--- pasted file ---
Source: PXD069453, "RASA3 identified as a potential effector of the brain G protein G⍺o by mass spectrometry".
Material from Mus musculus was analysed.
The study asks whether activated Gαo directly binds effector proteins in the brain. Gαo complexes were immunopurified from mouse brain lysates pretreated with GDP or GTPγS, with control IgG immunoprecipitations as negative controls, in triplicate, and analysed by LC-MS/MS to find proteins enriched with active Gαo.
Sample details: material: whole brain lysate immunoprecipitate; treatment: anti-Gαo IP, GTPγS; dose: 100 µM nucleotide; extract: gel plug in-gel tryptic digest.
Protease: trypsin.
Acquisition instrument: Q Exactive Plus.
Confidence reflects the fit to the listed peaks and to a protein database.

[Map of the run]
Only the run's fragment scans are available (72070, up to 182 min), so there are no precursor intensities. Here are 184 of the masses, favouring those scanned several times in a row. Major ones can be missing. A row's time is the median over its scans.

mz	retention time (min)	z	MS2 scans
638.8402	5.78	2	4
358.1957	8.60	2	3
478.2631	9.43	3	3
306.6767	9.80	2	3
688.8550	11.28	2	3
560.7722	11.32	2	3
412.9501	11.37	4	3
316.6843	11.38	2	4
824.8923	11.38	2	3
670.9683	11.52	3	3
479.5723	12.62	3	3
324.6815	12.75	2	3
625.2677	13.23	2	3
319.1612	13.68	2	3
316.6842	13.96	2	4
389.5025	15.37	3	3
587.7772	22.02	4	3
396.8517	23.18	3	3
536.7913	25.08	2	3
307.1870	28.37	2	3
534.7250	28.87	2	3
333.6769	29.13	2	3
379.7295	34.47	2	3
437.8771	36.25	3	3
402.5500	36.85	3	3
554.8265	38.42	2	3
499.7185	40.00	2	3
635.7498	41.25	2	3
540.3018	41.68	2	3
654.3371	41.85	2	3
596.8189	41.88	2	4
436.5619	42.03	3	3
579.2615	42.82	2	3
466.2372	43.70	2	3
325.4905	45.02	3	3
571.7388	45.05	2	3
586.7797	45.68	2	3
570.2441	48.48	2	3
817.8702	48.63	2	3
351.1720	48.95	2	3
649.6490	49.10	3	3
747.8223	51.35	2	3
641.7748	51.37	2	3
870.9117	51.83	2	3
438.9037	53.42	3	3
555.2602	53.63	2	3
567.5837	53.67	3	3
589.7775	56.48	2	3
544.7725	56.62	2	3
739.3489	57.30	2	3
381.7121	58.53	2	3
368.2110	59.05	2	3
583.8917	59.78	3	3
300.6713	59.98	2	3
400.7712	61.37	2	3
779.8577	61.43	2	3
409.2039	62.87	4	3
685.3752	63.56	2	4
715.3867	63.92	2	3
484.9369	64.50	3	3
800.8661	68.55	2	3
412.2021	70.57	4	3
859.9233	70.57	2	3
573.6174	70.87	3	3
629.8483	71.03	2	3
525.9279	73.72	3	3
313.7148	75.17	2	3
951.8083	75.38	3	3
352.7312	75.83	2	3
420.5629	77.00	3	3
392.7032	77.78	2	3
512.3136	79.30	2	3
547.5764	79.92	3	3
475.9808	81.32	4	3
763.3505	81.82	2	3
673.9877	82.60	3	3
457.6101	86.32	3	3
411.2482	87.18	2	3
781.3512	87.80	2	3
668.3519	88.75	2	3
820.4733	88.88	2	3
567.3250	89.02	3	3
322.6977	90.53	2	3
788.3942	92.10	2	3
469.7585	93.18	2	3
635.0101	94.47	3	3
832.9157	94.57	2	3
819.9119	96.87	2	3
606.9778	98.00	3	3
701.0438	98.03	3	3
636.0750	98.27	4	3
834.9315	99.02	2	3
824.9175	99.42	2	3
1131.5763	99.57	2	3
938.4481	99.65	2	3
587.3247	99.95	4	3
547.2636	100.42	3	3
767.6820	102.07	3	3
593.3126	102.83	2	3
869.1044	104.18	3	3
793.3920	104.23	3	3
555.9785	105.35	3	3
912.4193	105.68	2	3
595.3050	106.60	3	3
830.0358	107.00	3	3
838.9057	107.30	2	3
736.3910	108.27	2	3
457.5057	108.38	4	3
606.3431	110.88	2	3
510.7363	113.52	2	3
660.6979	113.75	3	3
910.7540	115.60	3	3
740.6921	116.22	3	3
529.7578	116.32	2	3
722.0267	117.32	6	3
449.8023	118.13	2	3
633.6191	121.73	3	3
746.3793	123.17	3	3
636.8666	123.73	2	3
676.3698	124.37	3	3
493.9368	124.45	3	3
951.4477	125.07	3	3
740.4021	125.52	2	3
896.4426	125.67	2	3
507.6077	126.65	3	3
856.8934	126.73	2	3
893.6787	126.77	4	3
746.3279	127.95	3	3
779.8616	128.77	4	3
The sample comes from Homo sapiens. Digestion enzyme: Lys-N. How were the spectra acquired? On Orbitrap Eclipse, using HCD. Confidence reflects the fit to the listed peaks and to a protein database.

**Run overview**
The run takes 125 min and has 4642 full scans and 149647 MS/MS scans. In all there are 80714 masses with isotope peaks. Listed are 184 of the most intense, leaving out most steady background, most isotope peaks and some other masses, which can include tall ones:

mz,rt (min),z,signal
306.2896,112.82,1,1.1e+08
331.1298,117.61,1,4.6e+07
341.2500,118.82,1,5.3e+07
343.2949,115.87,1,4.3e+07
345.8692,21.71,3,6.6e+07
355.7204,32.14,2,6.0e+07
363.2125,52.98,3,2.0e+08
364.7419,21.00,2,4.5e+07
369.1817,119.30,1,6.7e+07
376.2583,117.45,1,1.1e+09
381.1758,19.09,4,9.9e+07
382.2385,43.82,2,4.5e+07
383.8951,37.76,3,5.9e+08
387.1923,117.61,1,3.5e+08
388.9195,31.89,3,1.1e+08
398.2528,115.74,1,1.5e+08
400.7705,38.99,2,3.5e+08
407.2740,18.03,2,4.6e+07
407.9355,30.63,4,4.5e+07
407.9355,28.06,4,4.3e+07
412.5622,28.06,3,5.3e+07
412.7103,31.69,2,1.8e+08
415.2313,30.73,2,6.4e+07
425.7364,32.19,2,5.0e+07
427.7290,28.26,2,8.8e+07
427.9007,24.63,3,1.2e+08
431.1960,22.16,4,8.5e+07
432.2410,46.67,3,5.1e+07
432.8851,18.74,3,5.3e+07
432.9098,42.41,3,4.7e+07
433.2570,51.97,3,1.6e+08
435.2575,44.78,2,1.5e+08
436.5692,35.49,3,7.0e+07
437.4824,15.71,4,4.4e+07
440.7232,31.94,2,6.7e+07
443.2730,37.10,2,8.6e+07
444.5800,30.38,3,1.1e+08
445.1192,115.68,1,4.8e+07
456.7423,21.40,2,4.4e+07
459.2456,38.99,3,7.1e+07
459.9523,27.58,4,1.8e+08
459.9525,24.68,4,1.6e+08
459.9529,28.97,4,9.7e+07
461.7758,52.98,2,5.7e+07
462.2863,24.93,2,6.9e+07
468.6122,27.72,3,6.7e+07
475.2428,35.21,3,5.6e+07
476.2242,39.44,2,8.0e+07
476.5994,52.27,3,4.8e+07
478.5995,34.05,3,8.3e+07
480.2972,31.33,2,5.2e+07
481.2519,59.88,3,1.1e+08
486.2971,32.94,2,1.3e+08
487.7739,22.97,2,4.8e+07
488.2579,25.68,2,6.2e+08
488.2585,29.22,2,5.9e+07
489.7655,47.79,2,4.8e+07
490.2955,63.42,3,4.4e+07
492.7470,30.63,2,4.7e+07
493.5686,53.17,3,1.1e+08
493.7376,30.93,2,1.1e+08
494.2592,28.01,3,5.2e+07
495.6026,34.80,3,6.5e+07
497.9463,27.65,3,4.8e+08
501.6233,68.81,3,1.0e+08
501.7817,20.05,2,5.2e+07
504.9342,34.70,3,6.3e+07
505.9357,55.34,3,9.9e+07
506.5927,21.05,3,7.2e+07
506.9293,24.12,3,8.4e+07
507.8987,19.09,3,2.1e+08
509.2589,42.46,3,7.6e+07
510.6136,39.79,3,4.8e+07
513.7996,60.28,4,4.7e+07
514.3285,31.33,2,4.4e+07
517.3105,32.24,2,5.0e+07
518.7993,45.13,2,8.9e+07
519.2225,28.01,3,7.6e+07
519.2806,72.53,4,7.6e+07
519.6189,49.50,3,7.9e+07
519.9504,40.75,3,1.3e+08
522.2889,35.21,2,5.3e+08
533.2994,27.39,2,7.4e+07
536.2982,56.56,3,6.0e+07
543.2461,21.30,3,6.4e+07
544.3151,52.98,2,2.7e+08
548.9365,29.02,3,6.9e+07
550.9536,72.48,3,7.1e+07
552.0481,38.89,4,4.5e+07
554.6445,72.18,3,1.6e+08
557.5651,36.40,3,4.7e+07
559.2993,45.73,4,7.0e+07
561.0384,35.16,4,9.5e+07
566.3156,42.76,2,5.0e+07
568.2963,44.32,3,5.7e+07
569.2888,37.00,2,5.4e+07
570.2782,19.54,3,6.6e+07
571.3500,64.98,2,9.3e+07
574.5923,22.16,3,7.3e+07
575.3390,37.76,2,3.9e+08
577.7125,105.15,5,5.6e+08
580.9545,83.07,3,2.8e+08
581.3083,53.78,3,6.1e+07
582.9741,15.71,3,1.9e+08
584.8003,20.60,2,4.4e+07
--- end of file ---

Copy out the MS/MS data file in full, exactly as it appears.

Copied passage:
Source: PXD069453, "RASA3 identified as a potential effector of the brain G protein G⍺o by mass spectrometry".
Material from Mus musculus was analysed.
The study asks whether activated Gαo directly binds effector proteins in the brain. Gαo complexes were immunopurified from mouse brain lysates pretreated with GDP or GTPγS, with control IgG immunoprecipitations as negative controls, in triplicate, and analysed by LC-MS/MS to find proteins enriched with active Gαo.
Sample details: material: whole brain lysate immunoprecipitate; treatment: anti-Gαo IP, GTPγS; dose: 100 µM nucleotide; extract: gel plug in-gel tryptic digest.
Protease: trypsin.
Acquisition instrument: Q Exactive Plus.
Confidence reflects the fit to the listed peaks and to a protein database.

[Map of the run]
Only the run's fragment scans are available (72070, up to 182 min), so there are no precursor intensities. Here are 184 of the masses, favouring those scanned several times in a row. Major ones can be missing. A row's time is the median over its scans.

mz	retention time (min)	z	MS2 scans
638.8402	5.78	2	4
358.1957	8.60	2	3
478.2631	9.43	3	3
306.6767	9.80	2	3
688.8550	11.28	2	3
560.7722	11.32	2	3
412.9501	11.37	4	3
316.6843	11.38	2	4
824.8923	11.38	2	3
670.9683	11.52	3	3
479.5723	12.62	3	3
324.6815	12.75	2	3
625.2677	13.23	2	3
319.1612	13.68	2	3
316.6842	13.96	2	4
389.5025	15.37	3	3
587.7772	22.02	4	3
396.8517	23.18	3	3
536.7913	25.08	2	3
307.1870	28.37	2	3
534.7250	28.87	2	3
333.6769	29.13	2	3
379.7295	34.47	2	3
437.8771	36.25	3	3
402.5500	36.85	3	3
554.8265	38.42	2	3
499.7185	40.00	2	3
635.7498	41.25	2	3
540.3018	41.68	2	3
654.3371	41.85	2	3
596.8189	41.88	2	4
436.5619	42.03	3	3
579.2615	42.82	2	3
466.2372	43.70	2	3
325.4905	45.02	3	3
571.7388	45.05	2	3
586.7797	45.68	2	3
570.2441	48.48	2	3
817.8702	48.63	2	3
351.1720	48.95	2	3
649.6490	49.10	3	3
747.8223	51.35	2	3
641.7748	51.37	2	3
870.9117	51.83	2	3
438.9037	53.42	3	3
555.2602	53.63	2	3
567.5837	53.67	3	3
589.7775	56.48	2	3
544.7725	56.62	2	3
739.3489	57.30	2	3
381.7121	58.53	2	3
368.2110	59.05	2	3
583.8917	59.78	3	3
300.6713	59.98	2	3
400.7712	61.37	2	3
779.8577	61.43	2	3
409.2039	62.87	4	3
685.3752	63.56	2	4
715.3867	63.92	2	3
484.9369	64.50	3	3
800.8661	68.55	2	3
412.2021	70.57	4	3
859.9233	70.57	2	3
573.6174	70.87	3	3
629.8483	71.03	2	3
525.9279	73.72	3	3
313.7148	75.17	2	3
951.8083	75.38	3	3
352.7312	75.83	2	3
420.5629	77.00	3	3
392.7032	77.78	2	3
512.3136	79.30	2	3
547.5764	79.92	3	3
475.9808	81.32	4	3
763.3505	81.82	2	3
673.9877	82.60	3	3
457.6101	86.32	3	3
411.2482	87.18	2	3
781.3512	87.80	2	3
668.3519	88.75	2	3
820.4733	88.88	2	3
567.3250	89.02	3	3
322.6977	90.53	2	3
788.3942	92.10	2	3
469.7585	93.18	2	3
635.0101	94.47	3	3
832.9157	94.57	2	3
819.9119	96.87	2	3
606.9778	98.00	3	3
701.0438	98.03	3	3
636.0750	98.27	4	3
834.9315	99.02	2	3
824.9175	99.42	2	3
1131.5763	99.57	2	3
938.4481	99.65	2	3
587.3247	99.95	4	3
547.2636	100.42	3	3
767.6820	102.07	3	3
593.3126	102.83	2	3
869.1044	104.18	3	3
793.3920	104.23	3	3
555.9785	105.35	3	3
912.4193	105.68	2	3
595.3050	106.60	3	3
830.0358	107.00	3	3
838.9057	107.30	2	3
736.3910	108.27	2	3
457.5057	108.38	4	3
606.3431	110.88	2	3
510.7363	113.52	2	3
660.6979	113.75	3	3
910.7540	115.60	3	3
740.6921	116.22	3	3
529.7578	116.32	2	3
722.0267	117.32	6	3
449.8023	118.13	2	3
633.6191	121.73	3	3
746.3793	123.17	3	3
636.8666	123.73	2	3
676.3698	124.37	3	3
493.9368	124.45	3	3
951.4477	125.07	3	3
740.4021	125.52	2	3
896.4426	125.67	2	3
507.6077	126.65	3	3
856.8934	126.73	2	3
893.6787	126.77	4	3
746.3279	127.95	3	3
779.8616	128.77	4	3
The sample comes from Homo sapiens. Digestion enzyme: Lys-N. How were the spectra acquired? On Orbitrap Eclipse, using HCD. Confidence reflects the fit to the listed peaks and to a protein database.

**Run overview**
The run takes 125 min and has 4642 full scans and 149647 MS/MS scans. In all there are 80714 masses with isotope peaks. Listed are 184 of the most intense, leaving out most steady background, most isotope peaks and some other masses, which can include tall ones:

mz,rt (min),z,signal
306.2896,112.82,1,1.1e+08
331.1298,117.61,1,4.6e+07
341.2500,118.82,1,5.3e+07
343.2949,115.87,1,4.3e+07
345.8692,21.71,3,6.6e+07
355.7204,32.14,2,6.0e+07
363.2125,52.98,3,2.0e+08
364.7419,21.00,2,4.5e+07
369.1817,119.30,1,6.7e+07
376.2583,117.45,1,1.1e+09
381.1758,19.09,4,9.9e+07
382.2385,43.82,2,4.5e+07
383.8951,37.76,3,5.9e+08
387.1923,117.61,1,3.5e+08
388.9195,31.89,3,1.1e+08
398.2528,115.74,1,1.5e+08
400.7705,38.99,2,3.5e+08
407.2740,18.03,2,4.6e+07
407.9355,30.63,4,4.5e+07
407.9355,28.06,4,4.3e+07
412.5622,28.06,3,5.3e+07
412.7103,31.69,2,1.8e+08
415.2313,30.73,2,6.4e+07
425.7364,32.19,2,5.0e+07
427.7290,28.26,2,8.8e+07
427.9007,24.63,3,1.2e+08
431.1960,22.16,4,8.5e+07
432.2410,46.67,3,5.1e+07
432.8851,18.74,3,5.3e+07
432.9098,42.41,3,4.7e+07
433.2570,51.97,3,1.6e+08
435.2575,44.78,2,1.5e+08
436.5692,35.49,3,7.0e+07
437.4824,15.71,4,4.4e+07
440.7232,31.94,2,6.7e+07
443.2730,37.10,2,8.6e+07
444.5800,30.38,3,1.1e+08
445.1192,115.68,1,4.8e+07
456.7423,21.40,2,4.4e+07
459.2456,38.99,3,7.1e+07
459.9523,27.58,4,1.8e+08
459.9525,24.68,4,1.6e+08
459.9529,28.97,4,9.7e+07
461.7758,52.98,2,5.7e+07
462.2863,24.93,2,6.9e+07
468.6122,27.72,3,6.7e+07
475.2428,35.21,3,5.6e+07
476.2242,39.44,2,8.0e+07
476.5994,52.27,3,4.8e+07
478.5995,34.05,3,8.3e+07
480.2972,31.33,2,5.2e+07
481.2519,59.88,3,1.1e+08
486.2971,32.94,2,1.3e+08
487.7739,22.97,2,4.8e+07
488.2579,25.68,2,6.2e+08
488.2585,29.22,2,5.9e+07
489.7655,47.79,2,4.8e+07
490.2955,63.42,3,4.4e+07
492.7470,30.63,2,4.7e+07
493.5686,53.17,3,1.1e+08
493.7376,30.93,2,1.1e+08
494.2592,28.01,3,5.2e+07
495.6026,34.80,3,6.5e+07
497.9463,27.65,3,4.8e+08
501.6233,68.81,3,1.0e+08
501.7817,20.05,2,5.2e+07
504.9342,34.70,3,6.3e+07
505.9357,55.34,3,9.9e+07
506.5927,21.05,3,7.2e+07
506.9293,24.12,3,8.4e+07
507.8987,19.09,3,2.1e+08
509.2589,42.46,3,7.6e+07
510.6136,39.79,3,4.8e+07
513.7996,60.28,4,4.7e+07
514.3285,31.33,2,4.4e+07
517.3105,32.24,2,5.0e+07
518.7993,45.13,2,8.9e+07
519.2225,28.01,3,7.6e+07
519.2806,72.53,4,7.6e+07
519.6189,49.50,3,7.9e+07
519.9504,40.75,3,1.3e+08
522.2889,35.21,2,5.3e+08
533.2994,27.39,2,7.4e+07
536.2982,56.56,3,6.0e+07
543.2461,21.30,3,6.4e+07
544.3151,52.98,2,2.7e+08
548.9365,29.02,3,6.9e+07
550.9536,72.48,3,7.1e+07
552.0481,38.89,4,4.5e+07
554.6445,72.18,3,1.6e+08
557.5651,36.40,3,4.7e+07
559.2993,45.73,4,7.0e+07
561.0384,35.16,4,9.5e+07
566.3156,42.76,2,5.0e+07
568.2963,44.32,3,5.7e+07
569.2888,37.00,2,5.4e+07
570.2782,19.54,3,6.6e+07
571.3500,64.98,2,9.3e+07
574.5923,22.16,3,7.3e+07
575.3390,37.76,2,3.9e+08
577.7125,105.15,5,5.6e+08
580.9545,83.07,3,2.8e+08
581.3083,53.78,3,6.1e+07
582.9741,15.71,3,1.9e+08
584.8003,20.60,2,4.4e+07